History and Background of Ptolemy Reid
The Centre was originally established in January 1967, by the Ministry of Health to provide rehabilitative services for those children who had suffered residual paralysis following the 1960 and 1964 poliomyelitis epidemics. With control of this disease and therefore the subsequent reduction of these types of cases, the Centre developed into an organization providing comprehensive programmes in rehabilitation for children with various types of physical and other developmental disabilities.
In 1991, in an effort to improve resource acquisition so as to expand and provide quality service more effectively and efficiently, the Centre was de-linked from the Ministry of Health and is now managed by a voluntary Management Committee. The government provides an annual subvention and professional staff, while the Board raises funds both locally and externally to finance its operations.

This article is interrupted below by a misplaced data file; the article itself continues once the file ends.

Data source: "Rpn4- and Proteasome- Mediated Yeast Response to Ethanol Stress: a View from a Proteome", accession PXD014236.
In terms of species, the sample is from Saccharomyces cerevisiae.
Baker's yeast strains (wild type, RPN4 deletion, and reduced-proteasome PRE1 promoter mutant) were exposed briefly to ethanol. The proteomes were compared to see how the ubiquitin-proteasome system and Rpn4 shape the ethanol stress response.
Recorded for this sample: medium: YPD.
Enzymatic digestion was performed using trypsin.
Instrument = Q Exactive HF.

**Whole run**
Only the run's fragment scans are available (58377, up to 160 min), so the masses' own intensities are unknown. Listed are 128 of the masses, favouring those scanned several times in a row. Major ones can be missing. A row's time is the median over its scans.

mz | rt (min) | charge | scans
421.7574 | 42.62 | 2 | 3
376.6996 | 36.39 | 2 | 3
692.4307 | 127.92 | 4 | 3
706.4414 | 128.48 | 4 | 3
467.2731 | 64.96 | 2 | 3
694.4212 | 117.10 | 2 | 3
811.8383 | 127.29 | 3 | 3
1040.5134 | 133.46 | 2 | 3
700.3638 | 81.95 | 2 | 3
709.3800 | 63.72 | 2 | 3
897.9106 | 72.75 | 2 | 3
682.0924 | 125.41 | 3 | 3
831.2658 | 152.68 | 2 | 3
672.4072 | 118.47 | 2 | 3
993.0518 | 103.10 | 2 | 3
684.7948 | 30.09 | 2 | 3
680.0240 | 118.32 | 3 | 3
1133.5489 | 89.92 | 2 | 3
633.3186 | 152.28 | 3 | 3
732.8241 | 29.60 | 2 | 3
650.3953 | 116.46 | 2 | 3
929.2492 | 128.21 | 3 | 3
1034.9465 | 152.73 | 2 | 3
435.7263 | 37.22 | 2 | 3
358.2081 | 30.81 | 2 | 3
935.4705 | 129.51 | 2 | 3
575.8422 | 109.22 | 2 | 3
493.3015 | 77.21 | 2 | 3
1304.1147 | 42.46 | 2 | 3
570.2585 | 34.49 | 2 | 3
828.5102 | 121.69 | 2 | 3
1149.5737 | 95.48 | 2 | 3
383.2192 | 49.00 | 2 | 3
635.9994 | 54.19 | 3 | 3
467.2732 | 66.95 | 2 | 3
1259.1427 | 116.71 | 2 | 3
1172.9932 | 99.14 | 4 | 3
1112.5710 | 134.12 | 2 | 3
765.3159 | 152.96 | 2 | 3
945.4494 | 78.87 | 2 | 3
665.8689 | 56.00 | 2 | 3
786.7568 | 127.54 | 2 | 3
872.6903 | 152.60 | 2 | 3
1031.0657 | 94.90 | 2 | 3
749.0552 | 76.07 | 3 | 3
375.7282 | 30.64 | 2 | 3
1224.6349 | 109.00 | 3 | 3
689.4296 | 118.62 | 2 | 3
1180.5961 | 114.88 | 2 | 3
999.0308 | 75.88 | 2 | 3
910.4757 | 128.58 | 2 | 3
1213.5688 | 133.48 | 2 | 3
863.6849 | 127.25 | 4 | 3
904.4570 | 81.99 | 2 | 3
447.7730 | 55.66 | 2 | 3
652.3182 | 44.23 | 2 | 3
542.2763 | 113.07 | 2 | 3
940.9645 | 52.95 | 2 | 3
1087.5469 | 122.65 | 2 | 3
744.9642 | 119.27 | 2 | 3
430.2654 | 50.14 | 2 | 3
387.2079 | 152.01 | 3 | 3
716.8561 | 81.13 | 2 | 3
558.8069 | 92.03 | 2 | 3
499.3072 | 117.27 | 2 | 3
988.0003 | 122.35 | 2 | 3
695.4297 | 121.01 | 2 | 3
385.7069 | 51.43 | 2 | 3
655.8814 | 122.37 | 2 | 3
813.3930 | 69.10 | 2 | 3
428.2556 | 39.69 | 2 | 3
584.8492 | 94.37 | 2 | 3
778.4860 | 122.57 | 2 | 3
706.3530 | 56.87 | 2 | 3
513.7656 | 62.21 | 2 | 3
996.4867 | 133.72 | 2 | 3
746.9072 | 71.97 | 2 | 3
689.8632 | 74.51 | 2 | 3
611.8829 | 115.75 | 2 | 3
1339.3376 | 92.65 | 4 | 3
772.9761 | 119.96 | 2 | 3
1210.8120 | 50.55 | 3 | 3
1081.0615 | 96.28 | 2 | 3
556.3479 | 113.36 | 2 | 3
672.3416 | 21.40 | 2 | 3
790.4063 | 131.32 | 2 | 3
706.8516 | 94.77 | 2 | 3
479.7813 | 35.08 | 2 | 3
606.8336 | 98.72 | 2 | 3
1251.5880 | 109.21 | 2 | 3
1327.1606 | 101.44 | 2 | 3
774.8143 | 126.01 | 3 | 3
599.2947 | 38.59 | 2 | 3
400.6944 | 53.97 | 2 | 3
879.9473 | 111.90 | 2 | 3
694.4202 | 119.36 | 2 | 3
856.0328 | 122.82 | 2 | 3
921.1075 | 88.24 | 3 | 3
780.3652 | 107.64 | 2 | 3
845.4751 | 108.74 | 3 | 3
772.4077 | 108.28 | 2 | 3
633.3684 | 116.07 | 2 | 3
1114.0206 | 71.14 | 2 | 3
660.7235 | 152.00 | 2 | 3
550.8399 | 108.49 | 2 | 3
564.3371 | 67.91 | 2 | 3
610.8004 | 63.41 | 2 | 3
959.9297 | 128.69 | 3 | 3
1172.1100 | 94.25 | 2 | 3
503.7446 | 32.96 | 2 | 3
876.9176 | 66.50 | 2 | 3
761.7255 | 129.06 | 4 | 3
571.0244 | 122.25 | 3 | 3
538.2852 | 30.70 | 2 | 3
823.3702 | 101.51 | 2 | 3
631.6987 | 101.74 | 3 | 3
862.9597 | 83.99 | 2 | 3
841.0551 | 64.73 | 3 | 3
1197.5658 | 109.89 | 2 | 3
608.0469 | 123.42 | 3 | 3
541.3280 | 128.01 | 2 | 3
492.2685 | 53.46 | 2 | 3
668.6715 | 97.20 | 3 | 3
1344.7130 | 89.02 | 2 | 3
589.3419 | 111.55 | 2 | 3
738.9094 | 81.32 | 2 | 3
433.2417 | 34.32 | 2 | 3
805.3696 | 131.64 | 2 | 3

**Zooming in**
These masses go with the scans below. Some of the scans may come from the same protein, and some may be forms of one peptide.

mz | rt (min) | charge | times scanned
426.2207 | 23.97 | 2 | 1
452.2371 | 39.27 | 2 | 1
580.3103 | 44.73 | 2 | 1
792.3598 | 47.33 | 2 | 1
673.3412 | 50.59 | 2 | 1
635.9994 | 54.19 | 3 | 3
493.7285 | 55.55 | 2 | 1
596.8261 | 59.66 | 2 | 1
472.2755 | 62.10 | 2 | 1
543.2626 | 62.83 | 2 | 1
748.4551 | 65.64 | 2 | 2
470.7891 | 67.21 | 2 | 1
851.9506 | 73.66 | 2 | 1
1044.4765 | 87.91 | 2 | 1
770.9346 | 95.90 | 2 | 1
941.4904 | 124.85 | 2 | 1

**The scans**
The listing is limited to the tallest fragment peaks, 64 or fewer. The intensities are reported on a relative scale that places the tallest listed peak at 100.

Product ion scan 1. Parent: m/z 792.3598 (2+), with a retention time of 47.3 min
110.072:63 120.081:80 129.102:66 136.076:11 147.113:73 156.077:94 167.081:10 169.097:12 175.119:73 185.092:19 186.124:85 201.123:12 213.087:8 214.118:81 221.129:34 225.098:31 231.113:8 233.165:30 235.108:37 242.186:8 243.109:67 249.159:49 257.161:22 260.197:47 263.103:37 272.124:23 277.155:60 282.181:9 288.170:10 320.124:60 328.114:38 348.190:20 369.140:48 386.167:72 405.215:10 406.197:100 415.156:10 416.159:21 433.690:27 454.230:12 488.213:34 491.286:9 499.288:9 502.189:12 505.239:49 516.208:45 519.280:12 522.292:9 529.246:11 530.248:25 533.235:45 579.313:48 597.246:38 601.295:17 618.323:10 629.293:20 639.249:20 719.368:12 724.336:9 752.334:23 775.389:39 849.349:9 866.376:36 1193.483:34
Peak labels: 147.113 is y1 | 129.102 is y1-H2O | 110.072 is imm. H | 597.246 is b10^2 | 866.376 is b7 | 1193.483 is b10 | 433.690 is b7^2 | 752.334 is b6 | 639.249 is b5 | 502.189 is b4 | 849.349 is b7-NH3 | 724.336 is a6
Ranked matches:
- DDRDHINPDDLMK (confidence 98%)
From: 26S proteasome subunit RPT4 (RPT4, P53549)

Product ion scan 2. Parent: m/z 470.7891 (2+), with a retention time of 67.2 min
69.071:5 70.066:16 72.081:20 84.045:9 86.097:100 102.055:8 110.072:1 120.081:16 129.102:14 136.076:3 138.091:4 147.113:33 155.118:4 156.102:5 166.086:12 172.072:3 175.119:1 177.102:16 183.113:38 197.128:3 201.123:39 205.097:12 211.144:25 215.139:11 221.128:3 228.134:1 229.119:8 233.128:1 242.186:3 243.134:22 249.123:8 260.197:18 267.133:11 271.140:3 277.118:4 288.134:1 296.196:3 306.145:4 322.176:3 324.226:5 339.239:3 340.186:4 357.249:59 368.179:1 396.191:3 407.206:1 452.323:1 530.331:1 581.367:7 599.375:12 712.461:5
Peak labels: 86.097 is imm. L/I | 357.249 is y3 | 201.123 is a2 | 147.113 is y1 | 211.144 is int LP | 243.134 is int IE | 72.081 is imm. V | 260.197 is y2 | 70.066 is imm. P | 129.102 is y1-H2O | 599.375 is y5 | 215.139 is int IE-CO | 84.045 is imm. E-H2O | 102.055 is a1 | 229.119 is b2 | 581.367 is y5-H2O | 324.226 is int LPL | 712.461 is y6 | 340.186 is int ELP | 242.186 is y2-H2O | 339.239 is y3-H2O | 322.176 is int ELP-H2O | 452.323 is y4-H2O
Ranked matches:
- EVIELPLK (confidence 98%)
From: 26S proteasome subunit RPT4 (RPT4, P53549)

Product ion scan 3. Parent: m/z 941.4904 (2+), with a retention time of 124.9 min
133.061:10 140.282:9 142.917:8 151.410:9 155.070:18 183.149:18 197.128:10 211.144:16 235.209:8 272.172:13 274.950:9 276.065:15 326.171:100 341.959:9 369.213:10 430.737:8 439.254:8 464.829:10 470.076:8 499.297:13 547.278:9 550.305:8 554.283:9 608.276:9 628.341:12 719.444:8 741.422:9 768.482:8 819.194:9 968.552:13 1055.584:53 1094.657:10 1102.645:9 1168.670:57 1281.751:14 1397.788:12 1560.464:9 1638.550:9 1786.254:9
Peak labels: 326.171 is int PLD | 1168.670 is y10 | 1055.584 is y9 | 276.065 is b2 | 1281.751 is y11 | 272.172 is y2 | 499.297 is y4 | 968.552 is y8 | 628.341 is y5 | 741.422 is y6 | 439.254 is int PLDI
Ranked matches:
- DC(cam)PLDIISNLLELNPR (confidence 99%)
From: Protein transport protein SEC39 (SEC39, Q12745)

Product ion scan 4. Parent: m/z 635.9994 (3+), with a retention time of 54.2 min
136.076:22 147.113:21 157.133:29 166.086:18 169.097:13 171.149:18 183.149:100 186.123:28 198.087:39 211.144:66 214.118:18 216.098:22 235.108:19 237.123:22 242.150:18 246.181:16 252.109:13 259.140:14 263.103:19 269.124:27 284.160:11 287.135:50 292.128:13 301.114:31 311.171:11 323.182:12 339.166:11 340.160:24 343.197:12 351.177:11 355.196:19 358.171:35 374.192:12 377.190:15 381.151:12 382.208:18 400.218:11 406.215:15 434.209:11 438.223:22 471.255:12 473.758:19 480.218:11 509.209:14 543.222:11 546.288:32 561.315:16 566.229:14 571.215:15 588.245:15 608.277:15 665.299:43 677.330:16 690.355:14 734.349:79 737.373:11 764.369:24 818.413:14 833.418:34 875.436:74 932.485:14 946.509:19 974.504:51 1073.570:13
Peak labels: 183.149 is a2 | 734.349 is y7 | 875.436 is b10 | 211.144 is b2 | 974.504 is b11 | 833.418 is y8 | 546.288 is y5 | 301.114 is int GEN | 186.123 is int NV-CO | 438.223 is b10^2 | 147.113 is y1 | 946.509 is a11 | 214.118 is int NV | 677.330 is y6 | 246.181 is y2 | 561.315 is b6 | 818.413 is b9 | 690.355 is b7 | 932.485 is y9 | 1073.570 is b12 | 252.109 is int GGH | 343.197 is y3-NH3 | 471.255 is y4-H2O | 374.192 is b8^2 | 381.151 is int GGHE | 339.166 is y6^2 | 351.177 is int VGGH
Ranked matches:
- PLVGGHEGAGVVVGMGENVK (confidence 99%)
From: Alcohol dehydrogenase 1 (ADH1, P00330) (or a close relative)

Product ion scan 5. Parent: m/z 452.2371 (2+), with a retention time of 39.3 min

With the expansion of the Orthotic and Prosthetic workshop from a small unit catering for the needs of only the children of the Centre, the facility now has the potential to manufacture almost any appliance that may be required by persons with physical disabilities. In fact, the Directors of the Barr Foundation of
In the early nineties, in order to address the needs of the clientele that were now of the adolescent and the young adult age, vocational rehabilitation was introduced. In 1998, the Centre was also able to implement its Audiology Service for persons with hearing impairments and disabilities.
In 2009, the Centre collaborated with the Guyana Greenheart Society to offer accommodation for their therapy centre for children with Autism.
The Centre is capable of providing services for up to thirty residents while the out-patient clinics register in excess of 100 new patients annually. The Centre has a policy of whenever possible employing and training persons with disabilities and at present in the areas of nursing, security, special education, clerical section, persons with disabilities are represented.